Gettin’ some kicks
Motoring the Mojave’s Mother Road
Ludlow, Calif., Apr. 20—This year, the Thunder Press crew headed for the River Run took a look at a pre-event forecast—one that predicted rain, wind and even some snow—and left a bit early. The benefit was two-fold: the good weather held during the ride toward Nevada, and there was time to get off the Interstate and get some kicks on Route 66. Once off Highway 99 near Bakersfield, California, it was a crisp pop over the Tehachapi Range—which was dusted with snow on the upper peaks—before a quick descent into the Mojave and the town bearing that name. With plentiful gas, inexpensive motels and great food at the likes of Barbie’s Primo Burgers (best for items like the combo breakfast burrito for less than $4 before 11 a.m.), it’s a nice time out or overnight spot.
Past Barstow at Ludlow, we topped off the gas and jumped on the section of two-lane old Route 66 that crosses the train tracks there and heads south for Needles, California. This is pure joy and literally a trip back in time. Many who migrated west in the 1930s took this desolate road toward better times. This is the great Mojave Desert (in Arizona, it’s Mohave County after the tribe of that name), and what looks like an empty void is actually teeming with life. This the land of sage, yucca, chuckwalla, snakes of all stripes, white woolly daisy, tarantula, cougars, coyotes and much more. Volcanic extrusions make for haunting vistas.
Rolling the Electra Glide along, the only sign of civilization (other than the blacktop) was the distant train track and an occasional locomotive trailing a long line of railcars. Out in the desert they don’t even blow their lonesome whistles, passing almost like ghosts of another era. Just past the turnoff to Joshua Tree National Monument, the train track is re-crossed and the tiny town of Amboy—population four—looms as an attractive oasis, replete with its own faux cop car. The famous Roy’s Motel and Café sign still stands tall.
Once in Laughlin, it was a short hop on rally Saturday across the Colorado River to head southeast for Kingman, Arizona, and one of the longest remaining continuous stretches of Route 66 for a trio of great stops. The first pause was at Mother Road Harley-Davidson for a check-in with dealership owner John Morotti and his great crew. Among those making Thunder Press feel at home were Sales Manager Russ Faltersack and Tony Campbell, the outfit’s general manager. Although not an official stop on the Saturday poker run (it was on Friday, however), the dealership was nevertheless in full rally mode with live music, food and other attractions.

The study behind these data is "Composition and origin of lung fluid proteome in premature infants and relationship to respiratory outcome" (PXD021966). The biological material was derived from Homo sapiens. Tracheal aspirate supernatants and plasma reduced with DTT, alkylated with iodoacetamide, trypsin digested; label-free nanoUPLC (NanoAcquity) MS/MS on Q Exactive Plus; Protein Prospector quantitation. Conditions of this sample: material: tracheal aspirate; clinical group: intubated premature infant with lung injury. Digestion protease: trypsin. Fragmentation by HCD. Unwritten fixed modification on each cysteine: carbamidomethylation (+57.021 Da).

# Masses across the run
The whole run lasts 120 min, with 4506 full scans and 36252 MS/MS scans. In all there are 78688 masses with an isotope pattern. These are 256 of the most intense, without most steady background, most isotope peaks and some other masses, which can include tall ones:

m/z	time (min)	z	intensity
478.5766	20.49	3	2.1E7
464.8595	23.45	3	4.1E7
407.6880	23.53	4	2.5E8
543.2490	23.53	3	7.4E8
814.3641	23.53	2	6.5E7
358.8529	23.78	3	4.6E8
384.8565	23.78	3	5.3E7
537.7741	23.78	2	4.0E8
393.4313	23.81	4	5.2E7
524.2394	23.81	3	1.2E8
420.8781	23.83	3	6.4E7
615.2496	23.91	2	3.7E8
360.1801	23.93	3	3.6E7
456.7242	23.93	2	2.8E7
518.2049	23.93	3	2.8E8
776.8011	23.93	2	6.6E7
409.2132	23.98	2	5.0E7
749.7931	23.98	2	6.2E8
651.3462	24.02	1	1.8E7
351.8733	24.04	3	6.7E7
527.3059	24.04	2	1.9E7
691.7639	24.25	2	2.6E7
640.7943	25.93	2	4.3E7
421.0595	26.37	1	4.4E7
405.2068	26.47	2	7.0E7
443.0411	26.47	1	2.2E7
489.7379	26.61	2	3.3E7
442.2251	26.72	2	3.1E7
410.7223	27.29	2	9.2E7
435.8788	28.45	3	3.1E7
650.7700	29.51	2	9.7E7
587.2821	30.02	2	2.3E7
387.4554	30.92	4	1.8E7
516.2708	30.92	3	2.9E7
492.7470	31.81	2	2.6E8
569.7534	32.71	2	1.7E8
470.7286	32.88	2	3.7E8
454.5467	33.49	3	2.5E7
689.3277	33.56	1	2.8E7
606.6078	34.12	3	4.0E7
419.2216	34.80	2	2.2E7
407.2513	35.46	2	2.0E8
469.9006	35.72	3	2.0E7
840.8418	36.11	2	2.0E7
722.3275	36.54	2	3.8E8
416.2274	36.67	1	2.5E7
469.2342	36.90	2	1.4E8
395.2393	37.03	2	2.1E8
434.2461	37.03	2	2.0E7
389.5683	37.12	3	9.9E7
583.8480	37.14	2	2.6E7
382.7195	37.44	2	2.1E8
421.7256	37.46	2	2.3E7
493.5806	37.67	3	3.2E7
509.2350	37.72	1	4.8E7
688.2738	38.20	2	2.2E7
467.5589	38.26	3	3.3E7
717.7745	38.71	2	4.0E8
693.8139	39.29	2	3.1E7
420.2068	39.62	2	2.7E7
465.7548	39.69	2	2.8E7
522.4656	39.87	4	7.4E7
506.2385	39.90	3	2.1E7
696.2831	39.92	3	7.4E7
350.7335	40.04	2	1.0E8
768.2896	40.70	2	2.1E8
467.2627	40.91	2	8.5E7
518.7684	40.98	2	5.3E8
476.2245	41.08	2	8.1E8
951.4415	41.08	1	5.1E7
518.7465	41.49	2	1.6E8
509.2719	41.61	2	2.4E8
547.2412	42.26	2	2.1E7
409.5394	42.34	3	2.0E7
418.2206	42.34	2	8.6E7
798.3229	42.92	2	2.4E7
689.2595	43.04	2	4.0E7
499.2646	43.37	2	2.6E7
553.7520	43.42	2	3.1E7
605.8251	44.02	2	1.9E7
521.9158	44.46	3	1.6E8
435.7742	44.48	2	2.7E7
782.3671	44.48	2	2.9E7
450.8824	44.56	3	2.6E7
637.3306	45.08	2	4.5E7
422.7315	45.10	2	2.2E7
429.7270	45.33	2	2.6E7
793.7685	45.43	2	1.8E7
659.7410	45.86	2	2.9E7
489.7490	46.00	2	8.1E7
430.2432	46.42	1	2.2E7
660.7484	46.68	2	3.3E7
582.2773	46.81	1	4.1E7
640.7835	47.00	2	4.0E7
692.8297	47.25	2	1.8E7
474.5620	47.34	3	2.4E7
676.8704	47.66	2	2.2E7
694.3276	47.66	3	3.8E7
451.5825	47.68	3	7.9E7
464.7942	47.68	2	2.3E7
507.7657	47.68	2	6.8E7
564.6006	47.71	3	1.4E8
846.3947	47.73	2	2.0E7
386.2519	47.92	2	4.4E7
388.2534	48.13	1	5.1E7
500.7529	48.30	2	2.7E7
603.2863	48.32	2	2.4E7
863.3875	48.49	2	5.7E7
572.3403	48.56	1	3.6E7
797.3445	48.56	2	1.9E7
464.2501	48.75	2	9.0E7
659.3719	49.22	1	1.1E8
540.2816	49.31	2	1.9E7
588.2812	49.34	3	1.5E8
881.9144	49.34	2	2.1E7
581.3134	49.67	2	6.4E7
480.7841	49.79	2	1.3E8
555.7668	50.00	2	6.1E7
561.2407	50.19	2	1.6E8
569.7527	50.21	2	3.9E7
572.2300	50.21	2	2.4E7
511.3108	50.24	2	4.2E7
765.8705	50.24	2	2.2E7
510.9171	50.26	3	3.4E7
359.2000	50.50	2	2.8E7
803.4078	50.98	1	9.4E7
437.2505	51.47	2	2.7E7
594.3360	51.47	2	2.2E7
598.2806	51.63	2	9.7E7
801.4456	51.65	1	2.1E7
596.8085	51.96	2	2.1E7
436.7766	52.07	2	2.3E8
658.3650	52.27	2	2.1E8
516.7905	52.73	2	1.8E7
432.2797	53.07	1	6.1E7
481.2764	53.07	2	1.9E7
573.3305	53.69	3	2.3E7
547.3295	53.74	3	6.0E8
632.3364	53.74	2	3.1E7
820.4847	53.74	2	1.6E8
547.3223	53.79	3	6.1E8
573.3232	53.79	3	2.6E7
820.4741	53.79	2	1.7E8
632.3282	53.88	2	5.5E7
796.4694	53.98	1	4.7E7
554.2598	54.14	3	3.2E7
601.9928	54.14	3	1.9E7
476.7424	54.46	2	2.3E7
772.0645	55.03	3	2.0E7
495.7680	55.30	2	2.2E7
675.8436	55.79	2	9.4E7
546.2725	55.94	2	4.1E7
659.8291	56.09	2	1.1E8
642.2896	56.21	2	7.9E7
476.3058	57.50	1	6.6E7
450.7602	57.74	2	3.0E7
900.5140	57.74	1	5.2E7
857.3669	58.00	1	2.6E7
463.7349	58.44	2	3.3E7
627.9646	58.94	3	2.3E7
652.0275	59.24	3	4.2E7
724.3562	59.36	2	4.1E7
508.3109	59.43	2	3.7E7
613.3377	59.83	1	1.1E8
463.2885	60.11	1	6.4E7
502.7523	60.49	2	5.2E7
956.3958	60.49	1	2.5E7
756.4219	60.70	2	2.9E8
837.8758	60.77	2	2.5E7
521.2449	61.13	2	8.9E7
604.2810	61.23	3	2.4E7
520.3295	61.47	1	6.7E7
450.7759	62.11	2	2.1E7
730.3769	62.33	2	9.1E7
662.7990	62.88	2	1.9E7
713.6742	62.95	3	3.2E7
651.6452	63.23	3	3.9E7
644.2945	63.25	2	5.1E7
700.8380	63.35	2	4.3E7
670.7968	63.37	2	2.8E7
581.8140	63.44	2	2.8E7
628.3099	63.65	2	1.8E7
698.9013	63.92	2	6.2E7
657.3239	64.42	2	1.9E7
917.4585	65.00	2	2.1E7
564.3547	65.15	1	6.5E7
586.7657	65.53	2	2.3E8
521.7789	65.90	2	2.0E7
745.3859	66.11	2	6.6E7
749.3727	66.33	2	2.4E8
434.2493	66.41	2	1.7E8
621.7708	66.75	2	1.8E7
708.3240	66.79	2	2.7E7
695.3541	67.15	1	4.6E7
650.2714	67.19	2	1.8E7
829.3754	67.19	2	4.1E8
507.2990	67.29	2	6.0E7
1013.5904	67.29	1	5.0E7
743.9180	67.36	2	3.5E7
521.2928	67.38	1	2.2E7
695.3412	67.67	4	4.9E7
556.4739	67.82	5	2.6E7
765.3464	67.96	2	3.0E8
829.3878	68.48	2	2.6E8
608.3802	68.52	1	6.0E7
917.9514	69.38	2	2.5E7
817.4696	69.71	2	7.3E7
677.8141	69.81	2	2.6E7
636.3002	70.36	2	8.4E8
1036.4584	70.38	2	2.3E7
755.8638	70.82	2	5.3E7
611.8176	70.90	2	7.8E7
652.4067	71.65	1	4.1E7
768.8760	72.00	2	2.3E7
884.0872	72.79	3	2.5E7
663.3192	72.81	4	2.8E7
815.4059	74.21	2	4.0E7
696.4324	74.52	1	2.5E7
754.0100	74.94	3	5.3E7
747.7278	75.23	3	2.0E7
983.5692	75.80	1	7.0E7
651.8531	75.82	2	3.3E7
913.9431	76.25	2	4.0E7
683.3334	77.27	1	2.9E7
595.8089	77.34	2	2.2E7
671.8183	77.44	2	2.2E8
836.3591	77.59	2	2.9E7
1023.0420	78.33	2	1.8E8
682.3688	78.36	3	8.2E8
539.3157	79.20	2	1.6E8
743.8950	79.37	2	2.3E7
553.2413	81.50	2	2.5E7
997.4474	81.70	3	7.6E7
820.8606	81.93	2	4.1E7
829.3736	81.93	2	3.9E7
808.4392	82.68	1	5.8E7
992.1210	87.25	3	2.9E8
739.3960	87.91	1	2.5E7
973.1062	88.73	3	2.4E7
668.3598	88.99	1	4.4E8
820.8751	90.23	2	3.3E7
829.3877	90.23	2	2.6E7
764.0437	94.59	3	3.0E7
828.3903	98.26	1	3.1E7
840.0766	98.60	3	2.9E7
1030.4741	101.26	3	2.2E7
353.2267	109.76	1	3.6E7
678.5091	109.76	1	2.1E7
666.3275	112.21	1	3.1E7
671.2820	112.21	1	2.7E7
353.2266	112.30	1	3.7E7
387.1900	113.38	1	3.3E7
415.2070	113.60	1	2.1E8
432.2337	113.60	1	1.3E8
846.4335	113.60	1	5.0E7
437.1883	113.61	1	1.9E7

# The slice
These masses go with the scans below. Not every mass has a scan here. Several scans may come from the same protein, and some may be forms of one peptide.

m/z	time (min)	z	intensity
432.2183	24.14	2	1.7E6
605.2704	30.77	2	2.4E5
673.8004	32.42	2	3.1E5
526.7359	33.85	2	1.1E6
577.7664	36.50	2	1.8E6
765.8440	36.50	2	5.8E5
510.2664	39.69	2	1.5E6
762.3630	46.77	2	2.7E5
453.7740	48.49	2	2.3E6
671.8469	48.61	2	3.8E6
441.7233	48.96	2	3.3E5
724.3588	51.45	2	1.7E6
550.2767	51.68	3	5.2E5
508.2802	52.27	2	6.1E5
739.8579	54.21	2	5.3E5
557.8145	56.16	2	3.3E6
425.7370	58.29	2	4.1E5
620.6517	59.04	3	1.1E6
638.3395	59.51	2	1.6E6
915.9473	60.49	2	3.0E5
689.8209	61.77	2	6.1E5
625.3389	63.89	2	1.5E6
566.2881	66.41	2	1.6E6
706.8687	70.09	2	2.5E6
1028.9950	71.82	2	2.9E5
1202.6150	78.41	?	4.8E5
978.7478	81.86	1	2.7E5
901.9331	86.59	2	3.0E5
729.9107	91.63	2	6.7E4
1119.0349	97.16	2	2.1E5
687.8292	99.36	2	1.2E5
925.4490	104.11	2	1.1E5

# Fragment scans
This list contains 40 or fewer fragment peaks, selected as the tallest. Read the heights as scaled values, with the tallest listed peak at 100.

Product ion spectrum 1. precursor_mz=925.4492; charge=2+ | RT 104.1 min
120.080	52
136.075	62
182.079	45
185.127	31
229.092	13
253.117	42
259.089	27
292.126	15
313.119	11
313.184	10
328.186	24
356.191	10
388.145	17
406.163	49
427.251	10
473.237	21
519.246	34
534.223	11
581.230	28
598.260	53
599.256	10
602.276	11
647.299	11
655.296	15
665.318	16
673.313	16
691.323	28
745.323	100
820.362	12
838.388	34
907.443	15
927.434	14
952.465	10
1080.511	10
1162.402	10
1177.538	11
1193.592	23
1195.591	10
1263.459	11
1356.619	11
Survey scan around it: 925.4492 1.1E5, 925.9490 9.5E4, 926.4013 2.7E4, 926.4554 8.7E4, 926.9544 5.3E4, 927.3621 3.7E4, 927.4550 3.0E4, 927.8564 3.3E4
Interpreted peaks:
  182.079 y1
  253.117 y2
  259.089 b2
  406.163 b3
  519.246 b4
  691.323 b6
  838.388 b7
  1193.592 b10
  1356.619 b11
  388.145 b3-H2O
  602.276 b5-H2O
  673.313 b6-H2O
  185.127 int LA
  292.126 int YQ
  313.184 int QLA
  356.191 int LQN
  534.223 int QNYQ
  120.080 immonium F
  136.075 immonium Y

The “Info Lady” (a.k.a. Denise Wilkins, the tourist information supervisor at Kingman’s Powerhouse Visitor Center) then gave us directions to the historic section of downtown Kingman and the Route 66 Museum, housed in the Powerhouse. In the parking lot there, restored and custom vehicles caught riders’ attention when the train was passing nearby. But the jewel of the display was an assemblage of custom bikes built by Denver’s Choppers back in the 1960s and ’70s in SoCal.
This history of Kingman is inextricably woven together with that of Route 66—a fact acknowledged in the old Bobby Troup song “(Get Your Kicks on) Route 66” that has been recorded by artists as diverse as Perry Como and Mick Jagger. The lyrics name Kingman as one of the main stops in the 2,400 miles between a Chicago start and the California coast end-point of old 66. Nearly-native son Andy Devine (he was born in Flagstaff), star of many classic western movies like Stagecoach and The Man Who Shot Liberty Valance and others over a 400-film career, has been honored by having his name attached to the portion of Route 66 as it passes directly through the historic section of downtown Kingman.
From there it was back north to the tiny wayside village of Chloride, reputedly the oldest mining town in the then-Arizona territory (Arizona wasn’t admitted to the Union until 1912). Another option, one we have evoked in the past, was to stay on old 66 out of Kingman and head up the steep road to Oatman, another old Arizona mining town. Famous for the rather aggressive feral burrows that ply their trade on the town’s main drag (don’t walk around with any loose carrots in your pocket unless you want it picked), Oatman is a popular stop during the River Run.
But we hadn’t previously been to Chloride and wanted to see something new. Silver and other ore were discovered here in the 1860s and mined in earnest from the 1870s on. Now less than 60 miles south of Hoover Dam and some 50 miles east of Laughlin, Chloride is a living ghost town that gives riders a look back at the wild and woolly times of 19th century mining in Arizona. In those days, travel wasn’t by Harley but by the Santa Fe Railroad and Butterfield Stage lines coming from Kingman.
With a peak population of 50,000 back in the boomtown days, the 250-or-so souls who reside in Chloride today provide only a ghostly glimpse of the old days. In these times, local folk-art compilations of found objects—like rusty car parts, bent buckets and old bottles—line the fences there and help illustrate the town’s self-described artistic “quaint and quirky” nature. On Saturday night, locals come to the VFW hall for country music and line dancing. This particular afternoon, River Runners like Boone came to fill a poker hand and maybe take a chance on the $1 chili.
These days the high point of the year in Chloride comes on the last Saturday in June and the Old Miners Day. The mock gunfights, antique jumbles and bake sales draw many visitors. You might want to check Chloride and historic 66 the next time you’re in this neck of woods. You won’t soon forget the ride.